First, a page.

“Sondheim made it very clear that one of his priorities in life was being a teacher and passing on knowledge and encouragement and doing what Oscar Hammerstein did for him,” theater historian and producer Jennifer Ashley Tepper tells InsideHook. “It’s so remarkable to think that Oscar Hammerstein mentored Sondheim, and certainly helped other people, but the breadth of people that Sondheim mentored was just so huge.”
After getting his footing in the theater, debuting as a composer-lyricist with Forum and then working with Richard Rodgers on Do I Hear a Waltz?, and then hitting his stride in the ‘70s and ‘80s, his most productive period, which started with Company in 1970 and ended with Assassins in 1990, Sondheim gained a reputation as an artist with something of an open mailbox policy. If you wrote to him, chances are he would write back, offering advice, answering questions and being generous with his time and expertise.
However, his goal as a mentor wasn’t simply one of volume. As Tepper explains, he had a “hefty” mentorship with Lin-Manuel Miranda (of Hamilton and In the Heights) and Jason Robert Brown (Parade, The Bridges of Madison County, The Last Five Years), as well as the late Jonathan Larson.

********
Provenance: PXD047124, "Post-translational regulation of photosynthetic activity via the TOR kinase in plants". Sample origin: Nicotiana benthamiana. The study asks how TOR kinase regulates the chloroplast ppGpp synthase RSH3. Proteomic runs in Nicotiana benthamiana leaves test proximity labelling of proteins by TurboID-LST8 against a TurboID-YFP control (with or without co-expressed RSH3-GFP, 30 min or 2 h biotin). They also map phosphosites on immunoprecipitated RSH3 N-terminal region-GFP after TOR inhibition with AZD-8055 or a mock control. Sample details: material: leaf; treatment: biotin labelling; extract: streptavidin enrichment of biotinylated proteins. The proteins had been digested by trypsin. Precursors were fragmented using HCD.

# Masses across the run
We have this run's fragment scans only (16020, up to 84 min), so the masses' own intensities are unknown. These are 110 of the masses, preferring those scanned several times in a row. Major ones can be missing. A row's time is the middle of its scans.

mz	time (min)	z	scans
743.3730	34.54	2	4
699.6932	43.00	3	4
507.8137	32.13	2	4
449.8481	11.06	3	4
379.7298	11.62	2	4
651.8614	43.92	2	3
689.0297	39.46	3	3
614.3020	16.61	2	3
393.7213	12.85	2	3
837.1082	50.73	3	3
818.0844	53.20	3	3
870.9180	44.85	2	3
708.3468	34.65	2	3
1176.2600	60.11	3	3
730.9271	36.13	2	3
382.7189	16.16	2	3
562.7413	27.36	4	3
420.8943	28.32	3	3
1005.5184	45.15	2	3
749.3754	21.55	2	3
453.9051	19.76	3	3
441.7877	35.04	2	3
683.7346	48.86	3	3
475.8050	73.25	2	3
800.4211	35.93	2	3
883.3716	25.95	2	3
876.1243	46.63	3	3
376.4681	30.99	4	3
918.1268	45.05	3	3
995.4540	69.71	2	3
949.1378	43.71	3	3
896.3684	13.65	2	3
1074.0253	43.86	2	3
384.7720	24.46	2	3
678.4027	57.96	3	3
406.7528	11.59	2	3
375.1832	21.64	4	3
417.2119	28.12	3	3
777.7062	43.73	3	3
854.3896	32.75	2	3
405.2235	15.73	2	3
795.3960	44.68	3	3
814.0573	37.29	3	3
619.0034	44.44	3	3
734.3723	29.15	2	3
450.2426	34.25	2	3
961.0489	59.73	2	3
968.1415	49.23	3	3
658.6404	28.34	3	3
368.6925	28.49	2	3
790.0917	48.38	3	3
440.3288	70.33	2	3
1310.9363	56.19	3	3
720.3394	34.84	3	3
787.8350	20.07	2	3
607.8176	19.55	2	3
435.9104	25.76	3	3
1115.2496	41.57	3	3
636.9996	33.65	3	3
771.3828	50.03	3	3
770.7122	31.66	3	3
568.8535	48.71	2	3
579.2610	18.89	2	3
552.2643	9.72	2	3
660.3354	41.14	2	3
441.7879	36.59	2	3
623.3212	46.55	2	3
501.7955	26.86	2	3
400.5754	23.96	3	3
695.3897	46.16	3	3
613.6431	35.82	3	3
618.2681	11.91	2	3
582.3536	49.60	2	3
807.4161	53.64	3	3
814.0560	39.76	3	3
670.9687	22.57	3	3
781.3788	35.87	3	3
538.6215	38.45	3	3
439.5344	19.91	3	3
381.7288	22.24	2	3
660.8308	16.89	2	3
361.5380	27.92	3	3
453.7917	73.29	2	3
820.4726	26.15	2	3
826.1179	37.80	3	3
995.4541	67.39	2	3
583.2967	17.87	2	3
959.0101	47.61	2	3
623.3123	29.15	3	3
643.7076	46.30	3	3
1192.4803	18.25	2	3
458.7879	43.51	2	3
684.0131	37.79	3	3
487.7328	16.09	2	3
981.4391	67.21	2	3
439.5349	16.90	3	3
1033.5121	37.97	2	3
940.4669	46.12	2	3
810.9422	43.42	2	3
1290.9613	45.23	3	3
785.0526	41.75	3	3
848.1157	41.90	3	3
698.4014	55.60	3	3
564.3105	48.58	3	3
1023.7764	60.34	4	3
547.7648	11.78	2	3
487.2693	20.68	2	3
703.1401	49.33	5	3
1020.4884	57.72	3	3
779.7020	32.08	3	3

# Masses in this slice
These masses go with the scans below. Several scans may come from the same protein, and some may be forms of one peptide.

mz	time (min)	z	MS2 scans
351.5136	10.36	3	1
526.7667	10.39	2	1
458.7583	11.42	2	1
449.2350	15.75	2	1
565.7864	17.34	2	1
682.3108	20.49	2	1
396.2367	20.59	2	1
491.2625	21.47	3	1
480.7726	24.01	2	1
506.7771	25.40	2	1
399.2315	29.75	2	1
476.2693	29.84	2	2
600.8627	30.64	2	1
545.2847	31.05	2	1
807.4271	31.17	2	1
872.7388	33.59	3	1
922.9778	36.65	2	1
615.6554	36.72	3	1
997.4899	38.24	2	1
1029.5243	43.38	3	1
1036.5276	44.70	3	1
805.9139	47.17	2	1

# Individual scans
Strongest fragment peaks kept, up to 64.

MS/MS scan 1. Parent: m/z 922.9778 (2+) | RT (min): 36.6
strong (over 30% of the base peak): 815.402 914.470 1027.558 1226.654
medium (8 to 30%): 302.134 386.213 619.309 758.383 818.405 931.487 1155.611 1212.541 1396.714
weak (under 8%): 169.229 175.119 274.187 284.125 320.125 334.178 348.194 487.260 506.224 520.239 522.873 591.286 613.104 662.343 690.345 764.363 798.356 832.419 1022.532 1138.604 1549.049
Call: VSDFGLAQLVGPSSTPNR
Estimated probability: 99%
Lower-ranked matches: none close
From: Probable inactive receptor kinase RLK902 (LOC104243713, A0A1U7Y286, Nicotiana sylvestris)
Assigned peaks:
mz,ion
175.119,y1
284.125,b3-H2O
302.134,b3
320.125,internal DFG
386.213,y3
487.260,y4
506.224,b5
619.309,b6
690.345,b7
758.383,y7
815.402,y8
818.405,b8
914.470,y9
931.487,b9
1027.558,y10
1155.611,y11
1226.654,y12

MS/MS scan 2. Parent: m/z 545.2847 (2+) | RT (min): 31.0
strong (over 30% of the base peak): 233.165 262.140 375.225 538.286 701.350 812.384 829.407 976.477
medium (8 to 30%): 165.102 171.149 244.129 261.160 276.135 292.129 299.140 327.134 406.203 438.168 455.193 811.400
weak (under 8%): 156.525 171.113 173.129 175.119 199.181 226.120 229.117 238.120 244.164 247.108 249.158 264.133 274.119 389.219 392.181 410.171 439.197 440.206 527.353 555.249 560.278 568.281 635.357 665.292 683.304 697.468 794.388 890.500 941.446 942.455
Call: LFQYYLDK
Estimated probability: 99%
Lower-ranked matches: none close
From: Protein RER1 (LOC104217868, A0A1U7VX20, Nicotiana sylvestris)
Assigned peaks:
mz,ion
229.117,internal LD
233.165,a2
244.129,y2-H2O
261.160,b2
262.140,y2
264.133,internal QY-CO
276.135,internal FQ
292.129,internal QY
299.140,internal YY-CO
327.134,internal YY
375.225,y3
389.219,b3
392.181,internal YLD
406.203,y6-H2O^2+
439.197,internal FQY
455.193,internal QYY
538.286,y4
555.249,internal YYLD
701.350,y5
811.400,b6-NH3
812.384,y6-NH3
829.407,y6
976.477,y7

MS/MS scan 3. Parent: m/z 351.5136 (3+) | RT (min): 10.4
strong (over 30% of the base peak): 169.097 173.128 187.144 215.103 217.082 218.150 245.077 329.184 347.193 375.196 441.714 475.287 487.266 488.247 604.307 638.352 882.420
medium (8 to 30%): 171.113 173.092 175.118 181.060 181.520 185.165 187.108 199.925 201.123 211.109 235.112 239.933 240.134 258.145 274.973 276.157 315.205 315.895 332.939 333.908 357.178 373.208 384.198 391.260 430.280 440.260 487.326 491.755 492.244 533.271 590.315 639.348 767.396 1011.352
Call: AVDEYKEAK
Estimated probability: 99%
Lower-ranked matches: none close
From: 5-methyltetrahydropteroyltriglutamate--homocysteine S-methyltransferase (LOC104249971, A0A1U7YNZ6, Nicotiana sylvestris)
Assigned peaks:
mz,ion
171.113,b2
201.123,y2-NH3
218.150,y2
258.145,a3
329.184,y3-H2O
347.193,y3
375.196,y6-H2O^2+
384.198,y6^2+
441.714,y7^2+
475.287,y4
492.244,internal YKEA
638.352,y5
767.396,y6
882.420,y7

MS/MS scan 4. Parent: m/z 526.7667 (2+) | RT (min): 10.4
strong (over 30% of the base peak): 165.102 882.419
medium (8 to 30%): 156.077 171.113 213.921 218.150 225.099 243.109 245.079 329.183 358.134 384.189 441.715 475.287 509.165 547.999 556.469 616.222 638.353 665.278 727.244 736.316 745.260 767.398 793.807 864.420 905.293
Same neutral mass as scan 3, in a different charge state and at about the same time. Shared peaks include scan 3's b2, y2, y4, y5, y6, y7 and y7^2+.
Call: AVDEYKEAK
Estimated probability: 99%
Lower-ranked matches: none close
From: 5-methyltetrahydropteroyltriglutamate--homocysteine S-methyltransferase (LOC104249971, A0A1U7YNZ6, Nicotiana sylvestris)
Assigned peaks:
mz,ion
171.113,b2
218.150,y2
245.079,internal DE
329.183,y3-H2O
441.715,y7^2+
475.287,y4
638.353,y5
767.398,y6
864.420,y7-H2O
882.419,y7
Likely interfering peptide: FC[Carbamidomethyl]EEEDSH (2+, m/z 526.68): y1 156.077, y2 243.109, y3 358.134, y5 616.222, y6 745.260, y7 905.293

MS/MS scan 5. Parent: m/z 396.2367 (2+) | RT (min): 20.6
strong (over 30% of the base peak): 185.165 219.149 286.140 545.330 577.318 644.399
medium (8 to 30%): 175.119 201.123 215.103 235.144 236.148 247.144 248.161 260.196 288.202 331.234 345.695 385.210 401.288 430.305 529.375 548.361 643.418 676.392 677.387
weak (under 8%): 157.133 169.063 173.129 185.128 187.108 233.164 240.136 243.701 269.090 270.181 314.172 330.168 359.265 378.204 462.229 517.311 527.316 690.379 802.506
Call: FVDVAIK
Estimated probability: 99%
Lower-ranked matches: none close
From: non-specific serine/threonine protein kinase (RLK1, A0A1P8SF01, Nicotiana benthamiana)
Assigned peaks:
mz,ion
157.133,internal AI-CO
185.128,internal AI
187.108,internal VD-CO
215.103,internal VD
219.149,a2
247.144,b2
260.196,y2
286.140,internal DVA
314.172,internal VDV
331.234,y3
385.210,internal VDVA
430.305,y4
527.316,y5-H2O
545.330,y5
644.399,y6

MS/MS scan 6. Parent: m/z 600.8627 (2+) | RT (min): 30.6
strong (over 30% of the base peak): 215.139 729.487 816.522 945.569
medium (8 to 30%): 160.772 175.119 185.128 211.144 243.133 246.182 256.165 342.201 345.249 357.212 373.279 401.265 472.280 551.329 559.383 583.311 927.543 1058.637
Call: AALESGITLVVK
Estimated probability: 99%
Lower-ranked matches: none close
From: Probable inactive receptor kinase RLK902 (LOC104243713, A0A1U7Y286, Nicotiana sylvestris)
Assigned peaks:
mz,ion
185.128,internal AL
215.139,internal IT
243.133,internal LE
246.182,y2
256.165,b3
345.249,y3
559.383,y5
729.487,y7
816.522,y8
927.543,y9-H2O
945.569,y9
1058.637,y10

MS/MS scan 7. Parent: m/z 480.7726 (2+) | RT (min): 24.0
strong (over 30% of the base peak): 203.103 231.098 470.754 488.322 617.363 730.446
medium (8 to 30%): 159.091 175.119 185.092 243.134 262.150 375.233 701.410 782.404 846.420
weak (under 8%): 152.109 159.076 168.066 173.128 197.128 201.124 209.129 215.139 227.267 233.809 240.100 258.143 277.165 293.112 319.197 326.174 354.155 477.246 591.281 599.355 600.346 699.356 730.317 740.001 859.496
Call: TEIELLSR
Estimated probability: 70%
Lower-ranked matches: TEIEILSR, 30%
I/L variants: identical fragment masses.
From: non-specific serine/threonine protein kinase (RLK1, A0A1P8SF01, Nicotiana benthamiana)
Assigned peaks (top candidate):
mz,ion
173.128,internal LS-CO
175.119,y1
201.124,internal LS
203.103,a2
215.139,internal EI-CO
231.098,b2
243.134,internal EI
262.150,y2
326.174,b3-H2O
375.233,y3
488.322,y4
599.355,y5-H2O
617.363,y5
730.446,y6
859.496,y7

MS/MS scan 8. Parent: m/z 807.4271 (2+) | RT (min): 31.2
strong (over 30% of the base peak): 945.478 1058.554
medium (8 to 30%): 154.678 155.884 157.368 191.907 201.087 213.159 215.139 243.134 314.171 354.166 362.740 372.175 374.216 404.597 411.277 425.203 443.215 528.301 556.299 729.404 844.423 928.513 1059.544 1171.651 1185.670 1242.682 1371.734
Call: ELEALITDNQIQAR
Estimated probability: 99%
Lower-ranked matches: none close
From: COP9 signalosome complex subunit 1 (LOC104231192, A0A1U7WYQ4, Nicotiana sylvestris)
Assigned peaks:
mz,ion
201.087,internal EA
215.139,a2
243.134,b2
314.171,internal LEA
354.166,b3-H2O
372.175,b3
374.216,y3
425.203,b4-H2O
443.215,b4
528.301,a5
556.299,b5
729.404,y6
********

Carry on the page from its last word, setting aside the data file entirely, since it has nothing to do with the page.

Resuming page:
“I remember reading one letter that Jonathan wrote to Sondheim where he was like, ‘I’m starting on a new rock opera and I’m working on it passionately’ … and that was the beginning of Rent,” says Tepper, who was the historian consultant on Tick, Tick … Boom! and creator of The Jonathan Larson Project. Sondheim was likely one of the first people in the world to know about Rent, the ‘90s rock musical that changed the landscape of Broadway, which to Tepper shows “the depth of their correspondence and the depth of Sondheim’s mentorship toward Jonathan.”
Here again the Broadway lore creeps in. The movie Tick, Tick … Boom! depicts Sondheim as an encouraging but not quite hands-on figure in Larson’s life. As Tepper fact checks, his helping hand cannot be understated: Sondheim responded to Larson’s letters offering advice, he wrote letters of recommendation, helped him get awards that kept him afloat, helped him get a big-time agent (which isn’t the case in the film). He even let Larson sit in on rehearsals for the original production of Into the Woods in the ‘80s. What up-and-coming composer wouldn’t want to be in that room?
“Unexpected significant moments, moments which happen entirely by chance, keep life surprising and sometimes change its direction permanently — not events, mere moments,” Sondheim wrote in Look, I Made a Hat. “My parents’ divorce, for example, was an event: it led to my meeting Oscar Hammerstein II and finding a channel into the work I was meant to do.”
There it is: Sondheim admits the whole notion of being a geologist, or whatever Hammerstein happened to be, was bogus. He was meant to create theater. And yet, would we have had the Sondheim we cherish today, with a catalog of shows and songs that continue to surprise audiences time and time again, without a mentor who cared as much as Hammerstein?
Sondheim’s devotion to mentoring the next generation, even at the expense of his own work later in life, seems to answer that question quite clearly.